National vote could help state
Millions of Americans believed all through his presidency that George W. Bush never deserved to hold that office - regardless of what the U.S. Supreme Court ruled and no matter who got a few hundred votes more or less in Florida. That was because Democrat Al Gore won more actual votes in the 2000 election than Bush, even if he didn't get more electoral votes.
A very similar thing almost happened four years later, when Democrat John Kerry ran more than 3 million votes behind Bush nationally, but would have become a minority-vote President if he'd taken just 60,000 more votes in hotly contested Ohio.
Bush was only the second President (after Rutherford B. Hayes) to win the office while getting fewer votes than the runner-up. But there have been numerous close calls because of the Electoral College, where votes are cast by each state without regard for the margin by which any candidate wins any particular state.
In short, one candidate can win California by more than 2 million votes, while a rival wins both Florida and Texas by fewer than 1,000 votes each - and the rival with the far lower overall margin will get more electoral votes.
Now there's a move afoot to prevent that kind of thing from ever happening again. Its backers call it the National Popular Vote (NPV) initiative. The aim: To have states commit all their electoral votes to whichever candidate wins the national popular vote. This would make the Electoral College as irrelevant as it probably deserves to be.
So far, just seven states have made this commitment. Even though state legislators passed a measure to add California to the list last year and the year before, ex-Gov. Arnold Schwarzenegger vetoed the measures both times, claiming it might deprive California voters of the impact their sheer numbers ought to command.
But the bi-partisan backers of the NPV call that so much paranoid balderdash. Instead of lessening California's impact, they contend their plan would give the state much more of a role in every presidential election. So they're back again with an NPV bill, that would commit California's electoral votes to the popular vote winner as soon as a total of 27 states make similar commitments. Sponsors this time are the chairmen of both the state Assembly's Republican and Democratic caucuses, Brian Nestande of Palm Desert and Jerry Hill of San Mateo.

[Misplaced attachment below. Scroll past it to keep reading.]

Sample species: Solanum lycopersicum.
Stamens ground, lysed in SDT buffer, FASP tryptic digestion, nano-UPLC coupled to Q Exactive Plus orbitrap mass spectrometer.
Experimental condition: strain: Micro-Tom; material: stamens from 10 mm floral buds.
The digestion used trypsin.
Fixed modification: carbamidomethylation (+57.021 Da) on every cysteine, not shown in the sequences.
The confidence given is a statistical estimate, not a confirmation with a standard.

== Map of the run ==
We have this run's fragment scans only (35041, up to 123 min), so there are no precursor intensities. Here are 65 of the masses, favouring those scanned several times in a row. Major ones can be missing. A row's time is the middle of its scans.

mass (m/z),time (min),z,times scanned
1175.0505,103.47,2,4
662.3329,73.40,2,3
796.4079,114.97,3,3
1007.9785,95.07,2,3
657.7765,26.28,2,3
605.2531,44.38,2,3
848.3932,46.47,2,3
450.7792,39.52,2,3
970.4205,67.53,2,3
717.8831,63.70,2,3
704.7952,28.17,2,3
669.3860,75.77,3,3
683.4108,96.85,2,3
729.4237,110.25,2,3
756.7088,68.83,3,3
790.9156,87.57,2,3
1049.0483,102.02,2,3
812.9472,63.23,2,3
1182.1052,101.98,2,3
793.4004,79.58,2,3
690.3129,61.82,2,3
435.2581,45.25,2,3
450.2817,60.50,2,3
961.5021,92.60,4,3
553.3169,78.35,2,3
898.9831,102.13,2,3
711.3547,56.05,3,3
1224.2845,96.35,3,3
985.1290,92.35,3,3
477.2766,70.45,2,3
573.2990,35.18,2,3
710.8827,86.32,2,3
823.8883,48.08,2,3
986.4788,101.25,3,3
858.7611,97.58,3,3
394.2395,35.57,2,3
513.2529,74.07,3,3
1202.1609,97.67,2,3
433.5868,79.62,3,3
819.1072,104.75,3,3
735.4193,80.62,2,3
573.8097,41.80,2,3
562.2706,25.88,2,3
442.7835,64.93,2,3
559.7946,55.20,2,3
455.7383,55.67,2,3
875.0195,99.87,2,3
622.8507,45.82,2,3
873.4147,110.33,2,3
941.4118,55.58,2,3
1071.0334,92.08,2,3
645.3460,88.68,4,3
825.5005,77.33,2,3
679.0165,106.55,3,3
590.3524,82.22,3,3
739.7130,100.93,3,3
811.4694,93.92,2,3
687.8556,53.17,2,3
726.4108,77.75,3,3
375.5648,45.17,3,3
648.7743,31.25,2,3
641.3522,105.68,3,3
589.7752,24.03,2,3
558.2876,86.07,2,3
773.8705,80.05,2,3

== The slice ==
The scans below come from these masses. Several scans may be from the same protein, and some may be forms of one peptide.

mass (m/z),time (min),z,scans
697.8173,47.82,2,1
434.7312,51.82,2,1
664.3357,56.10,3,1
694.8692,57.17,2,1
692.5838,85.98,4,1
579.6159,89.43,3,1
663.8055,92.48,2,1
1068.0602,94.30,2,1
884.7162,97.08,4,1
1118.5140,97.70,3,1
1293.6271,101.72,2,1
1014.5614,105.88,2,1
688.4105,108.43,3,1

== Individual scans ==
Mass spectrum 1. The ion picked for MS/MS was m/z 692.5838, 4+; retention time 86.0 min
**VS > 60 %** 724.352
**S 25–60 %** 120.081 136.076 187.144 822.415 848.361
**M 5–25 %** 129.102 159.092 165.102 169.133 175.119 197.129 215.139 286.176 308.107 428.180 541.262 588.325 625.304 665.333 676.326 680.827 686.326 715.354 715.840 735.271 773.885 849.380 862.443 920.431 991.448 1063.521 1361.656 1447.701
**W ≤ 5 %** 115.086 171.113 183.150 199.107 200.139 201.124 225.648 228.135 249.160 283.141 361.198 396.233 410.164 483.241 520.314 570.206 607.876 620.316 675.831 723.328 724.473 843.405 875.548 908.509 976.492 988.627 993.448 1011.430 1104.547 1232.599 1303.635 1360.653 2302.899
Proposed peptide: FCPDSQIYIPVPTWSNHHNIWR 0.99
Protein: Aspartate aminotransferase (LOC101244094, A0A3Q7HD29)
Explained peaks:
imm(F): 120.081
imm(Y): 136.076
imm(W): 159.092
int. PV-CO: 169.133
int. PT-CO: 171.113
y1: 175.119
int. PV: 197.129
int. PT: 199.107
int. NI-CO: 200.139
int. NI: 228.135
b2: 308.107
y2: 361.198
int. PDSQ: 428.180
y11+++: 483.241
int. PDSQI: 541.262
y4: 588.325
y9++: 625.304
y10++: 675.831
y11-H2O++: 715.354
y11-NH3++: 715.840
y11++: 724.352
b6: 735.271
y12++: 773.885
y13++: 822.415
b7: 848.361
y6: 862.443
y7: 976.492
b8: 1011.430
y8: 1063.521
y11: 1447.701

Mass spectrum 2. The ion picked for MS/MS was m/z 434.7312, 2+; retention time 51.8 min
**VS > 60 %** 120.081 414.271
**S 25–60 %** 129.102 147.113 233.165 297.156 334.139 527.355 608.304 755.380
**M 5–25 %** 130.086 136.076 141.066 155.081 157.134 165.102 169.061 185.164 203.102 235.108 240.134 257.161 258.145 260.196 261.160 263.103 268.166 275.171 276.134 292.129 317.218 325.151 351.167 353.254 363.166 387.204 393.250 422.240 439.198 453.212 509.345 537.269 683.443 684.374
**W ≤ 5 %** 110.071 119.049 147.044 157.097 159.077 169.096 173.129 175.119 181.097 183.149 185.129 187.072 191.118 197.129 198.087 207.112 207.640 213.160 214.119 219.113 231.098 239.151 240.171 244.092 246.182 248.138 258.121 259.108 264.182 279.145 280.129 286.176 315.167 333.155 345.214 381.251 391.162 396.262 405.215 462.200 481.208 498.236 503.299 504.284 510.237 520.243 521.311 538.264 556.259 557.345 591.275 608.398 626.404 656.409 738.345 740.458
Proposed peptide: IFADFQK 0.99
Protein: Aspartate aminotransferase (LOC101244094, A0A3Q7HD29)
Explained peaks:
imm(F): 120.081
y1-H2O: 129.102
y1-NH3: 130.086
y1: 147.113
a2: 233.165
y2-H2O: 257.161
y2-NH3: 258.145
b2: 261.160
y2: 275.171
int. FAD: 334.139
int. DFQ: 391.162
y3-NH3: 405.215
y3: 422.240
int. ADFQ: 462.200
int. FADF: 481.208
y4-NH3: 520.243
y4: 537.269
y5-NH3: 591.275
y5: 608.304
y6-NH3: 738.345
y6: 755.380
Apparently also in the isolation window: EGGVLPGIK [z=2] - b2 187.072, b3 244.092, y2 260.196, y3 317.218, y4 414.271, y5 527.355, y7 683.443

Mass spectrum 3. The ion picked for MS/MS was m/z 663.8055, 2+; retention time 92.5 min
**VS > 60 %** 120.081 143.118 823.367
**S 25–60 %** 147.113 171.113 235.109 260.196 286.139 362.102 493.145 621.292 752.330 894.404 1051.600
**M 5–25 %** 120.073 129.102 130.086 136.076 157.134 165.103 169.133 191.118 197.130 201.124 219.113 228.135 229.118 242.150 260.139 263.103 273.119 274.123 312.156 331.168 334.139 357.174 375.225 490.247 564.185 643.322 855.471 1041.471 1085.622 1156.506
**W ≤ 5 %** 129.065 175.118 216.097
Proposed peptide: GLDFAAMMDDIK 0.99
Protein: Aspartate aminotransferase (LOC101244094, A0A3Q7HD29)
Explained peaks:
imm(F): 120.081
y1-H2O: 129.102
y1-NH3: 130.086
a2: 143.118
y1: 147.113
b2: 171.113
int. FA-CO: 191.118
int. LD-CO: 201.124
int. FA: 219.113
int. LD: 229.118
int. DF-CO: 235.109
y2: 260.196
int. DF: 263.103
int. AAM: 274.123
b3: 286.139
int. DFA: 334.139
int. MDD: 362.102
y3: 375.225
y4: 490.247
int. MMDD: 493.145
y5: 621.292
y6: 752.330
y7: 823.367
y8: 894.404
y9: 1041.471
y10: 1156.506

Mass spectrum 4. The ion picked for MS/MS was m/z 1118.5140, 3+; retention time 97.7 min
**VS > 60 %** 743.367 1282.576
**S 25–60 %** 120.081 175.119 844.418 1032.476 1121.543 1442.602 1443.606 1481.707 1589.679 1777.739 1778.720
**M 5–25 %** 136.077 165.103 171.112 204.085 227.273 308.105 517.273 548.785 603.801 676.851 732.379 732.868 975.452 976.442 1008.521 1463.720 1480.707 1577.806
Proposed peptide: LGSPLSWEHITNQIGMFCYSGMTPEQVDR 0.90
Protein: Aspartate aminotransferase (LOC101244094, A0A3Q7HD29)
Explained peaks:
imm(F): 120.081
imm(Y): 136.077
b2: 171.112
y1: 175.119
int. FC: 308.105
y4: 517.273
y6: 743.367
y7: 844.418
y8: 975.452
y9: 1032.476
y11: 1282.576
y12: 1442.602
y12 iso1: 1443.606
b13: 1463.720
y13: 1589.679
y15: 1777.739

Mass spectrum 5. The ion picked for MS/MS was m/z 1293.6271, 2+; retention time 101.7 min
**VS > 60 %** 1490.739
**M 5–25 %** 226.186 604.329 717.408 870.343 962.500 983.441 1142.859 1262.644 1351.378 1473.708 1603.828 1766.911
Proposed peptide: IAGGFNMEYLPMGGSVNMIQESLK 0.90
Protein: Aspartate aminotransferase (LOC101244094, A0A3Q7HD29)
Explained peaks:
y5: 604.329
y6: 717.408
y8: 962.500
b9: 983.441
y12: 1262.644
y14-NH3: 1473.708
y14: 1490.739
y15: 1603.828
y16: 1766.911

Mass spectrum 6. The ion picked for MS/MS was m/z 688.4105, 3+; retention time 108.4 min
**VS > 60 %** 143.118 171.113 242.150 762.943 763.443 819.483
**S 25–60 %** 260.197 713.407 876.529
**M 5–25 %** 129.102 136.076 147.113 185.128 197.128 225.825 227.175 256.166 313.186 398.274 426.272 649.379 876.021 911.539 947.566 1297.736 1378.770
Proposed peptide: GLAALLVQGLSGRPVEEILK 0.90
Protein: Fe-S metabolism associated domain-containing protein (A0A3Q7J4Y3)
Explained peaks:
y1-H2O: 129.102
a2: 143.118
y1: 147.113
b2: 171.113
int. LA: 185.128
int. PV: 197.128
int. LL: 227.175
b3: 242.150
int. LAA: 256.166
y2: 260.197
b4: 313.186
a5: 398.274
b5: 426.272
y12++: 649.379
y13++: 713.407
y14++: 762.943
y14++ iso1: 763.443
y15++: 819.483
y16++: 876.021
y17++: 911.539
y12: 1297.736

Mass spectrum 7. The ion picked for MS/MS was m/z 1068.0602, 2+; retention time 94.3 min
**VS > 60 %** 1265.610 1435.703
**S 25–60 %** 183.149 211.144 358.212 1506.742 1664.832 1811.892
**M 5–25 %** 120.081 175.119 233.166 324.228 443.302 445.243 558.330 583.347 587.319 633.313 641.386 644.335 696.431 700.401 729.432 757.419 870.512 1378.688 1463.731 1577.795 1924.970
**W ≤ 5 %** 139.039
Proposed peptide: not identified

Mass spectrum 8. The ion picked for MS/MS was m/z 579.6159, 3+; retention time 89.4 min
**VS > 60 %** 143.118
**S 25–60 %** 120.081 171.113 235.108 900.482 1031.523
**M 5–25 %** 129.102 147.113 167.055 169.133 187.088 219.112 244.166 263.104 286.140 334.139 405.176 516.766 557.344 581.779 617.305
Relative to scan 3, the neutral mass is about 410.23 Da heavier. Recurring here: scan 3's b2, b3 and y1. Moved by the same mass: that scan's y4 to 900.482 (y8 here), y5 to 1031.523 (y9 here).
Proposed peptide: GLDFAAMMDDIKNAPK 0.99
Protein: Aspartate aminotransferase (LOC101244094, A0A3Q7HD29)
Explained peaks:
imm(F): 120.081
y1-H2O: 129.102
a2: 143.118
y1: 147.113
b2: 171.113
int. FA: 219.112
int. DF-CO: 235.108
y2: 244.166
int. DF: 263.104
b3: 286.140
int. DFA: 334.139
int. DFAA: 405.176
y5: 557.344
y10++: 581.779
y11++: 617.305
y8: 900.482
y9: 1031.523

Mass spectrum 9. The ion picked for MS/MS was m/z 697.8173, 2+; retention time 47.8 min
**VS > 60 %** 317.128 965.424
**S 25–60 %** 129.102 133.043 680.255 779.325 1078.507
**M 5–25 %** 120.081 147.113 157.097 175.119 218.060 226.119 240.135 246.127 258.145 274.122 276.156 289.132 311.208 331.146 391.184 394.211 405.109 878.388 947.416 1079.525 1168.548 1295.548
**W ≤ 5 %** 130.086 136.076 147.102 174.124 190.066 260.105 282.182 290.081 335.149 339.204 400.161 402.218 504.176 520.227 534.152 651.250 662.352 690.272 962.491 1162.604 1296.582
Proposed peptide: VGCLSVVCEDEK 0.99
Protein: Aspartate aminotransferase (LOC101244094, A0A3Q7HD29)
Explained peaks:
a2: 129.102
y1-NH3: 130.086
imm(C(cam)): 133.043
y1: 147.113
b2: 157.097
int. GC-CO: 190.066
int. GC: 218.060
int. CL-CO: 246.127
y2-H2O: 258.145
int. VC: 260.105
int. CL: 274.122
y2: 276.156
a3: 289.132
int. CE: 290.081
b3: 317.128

They're both convinced using a national popular vote and diminishing the Electoral College would greatly increase California's impact on presidential elections.
"California is ignored in most presidential elections," Hill said. "Candidates do not come to California to campaign after the primary. They do not run television advertisements in California, they do not send direct mail or conduct field operations here. But they sure do a lot of fund-raising here."
That's correct. In 2008, for example, Barack Obama and John McCain concentrated 99 percent of their general election visits in 16 states. Backers of the NPV like to use New Hampshire and Rhode Island as examples of what goes on. Rhode Island is a solidly Democratic state in presidential voting, while New Hampshire is a tossup. New Hampshire got 12 visits in 2008 from presidential and vice presidential candidates who either held rallies or otherwise interacted with voters. Rhode Island got none. Money, meanwhile, is spent at a rate of roughly $3 million per candidate visit. So businesses from hotels, caterers and bus companies, to newspapers, TV and radio stations and telecom providers, are shortchanged in states that get few visits from candidates. Meanwhile, those types of businesses made hay in the 16 states that got almost all the candidate visits.
With that thought in mind, Rhode Island has adopted the NPV commitment, as have other small states like Vermont, Hawaii and the District of Columbia, all of which are usually solid Democratic turf.
California and Texas, one solidly Democratic and the other rock-ribbed Republican in presidential voting, also get few visits. But if the popular vote decided matters, NPV sponsors say, you can bet they would get plenty.
"Candidates would have to go where the people are. They'd essentially have to campaign everywhere, because they couldn't afford to neglect areas where a little effort might turn out a larger vote," said former Republican state Sen. Jim Brulte, now a political consultant. "Under NPV, they would have to spend less money in states like Florida and Ohio and more in California and Texas, because every additional vote they got out would count. As it stands now, an additional vote, or 100,000 votes, in those states doesn't matter much at all."
There's definitely some logic to this and there's no doubt California has been neglected in every presidential election since 1992. If the state can contribute to preventing another minority-vote president from ever taking office again, why not?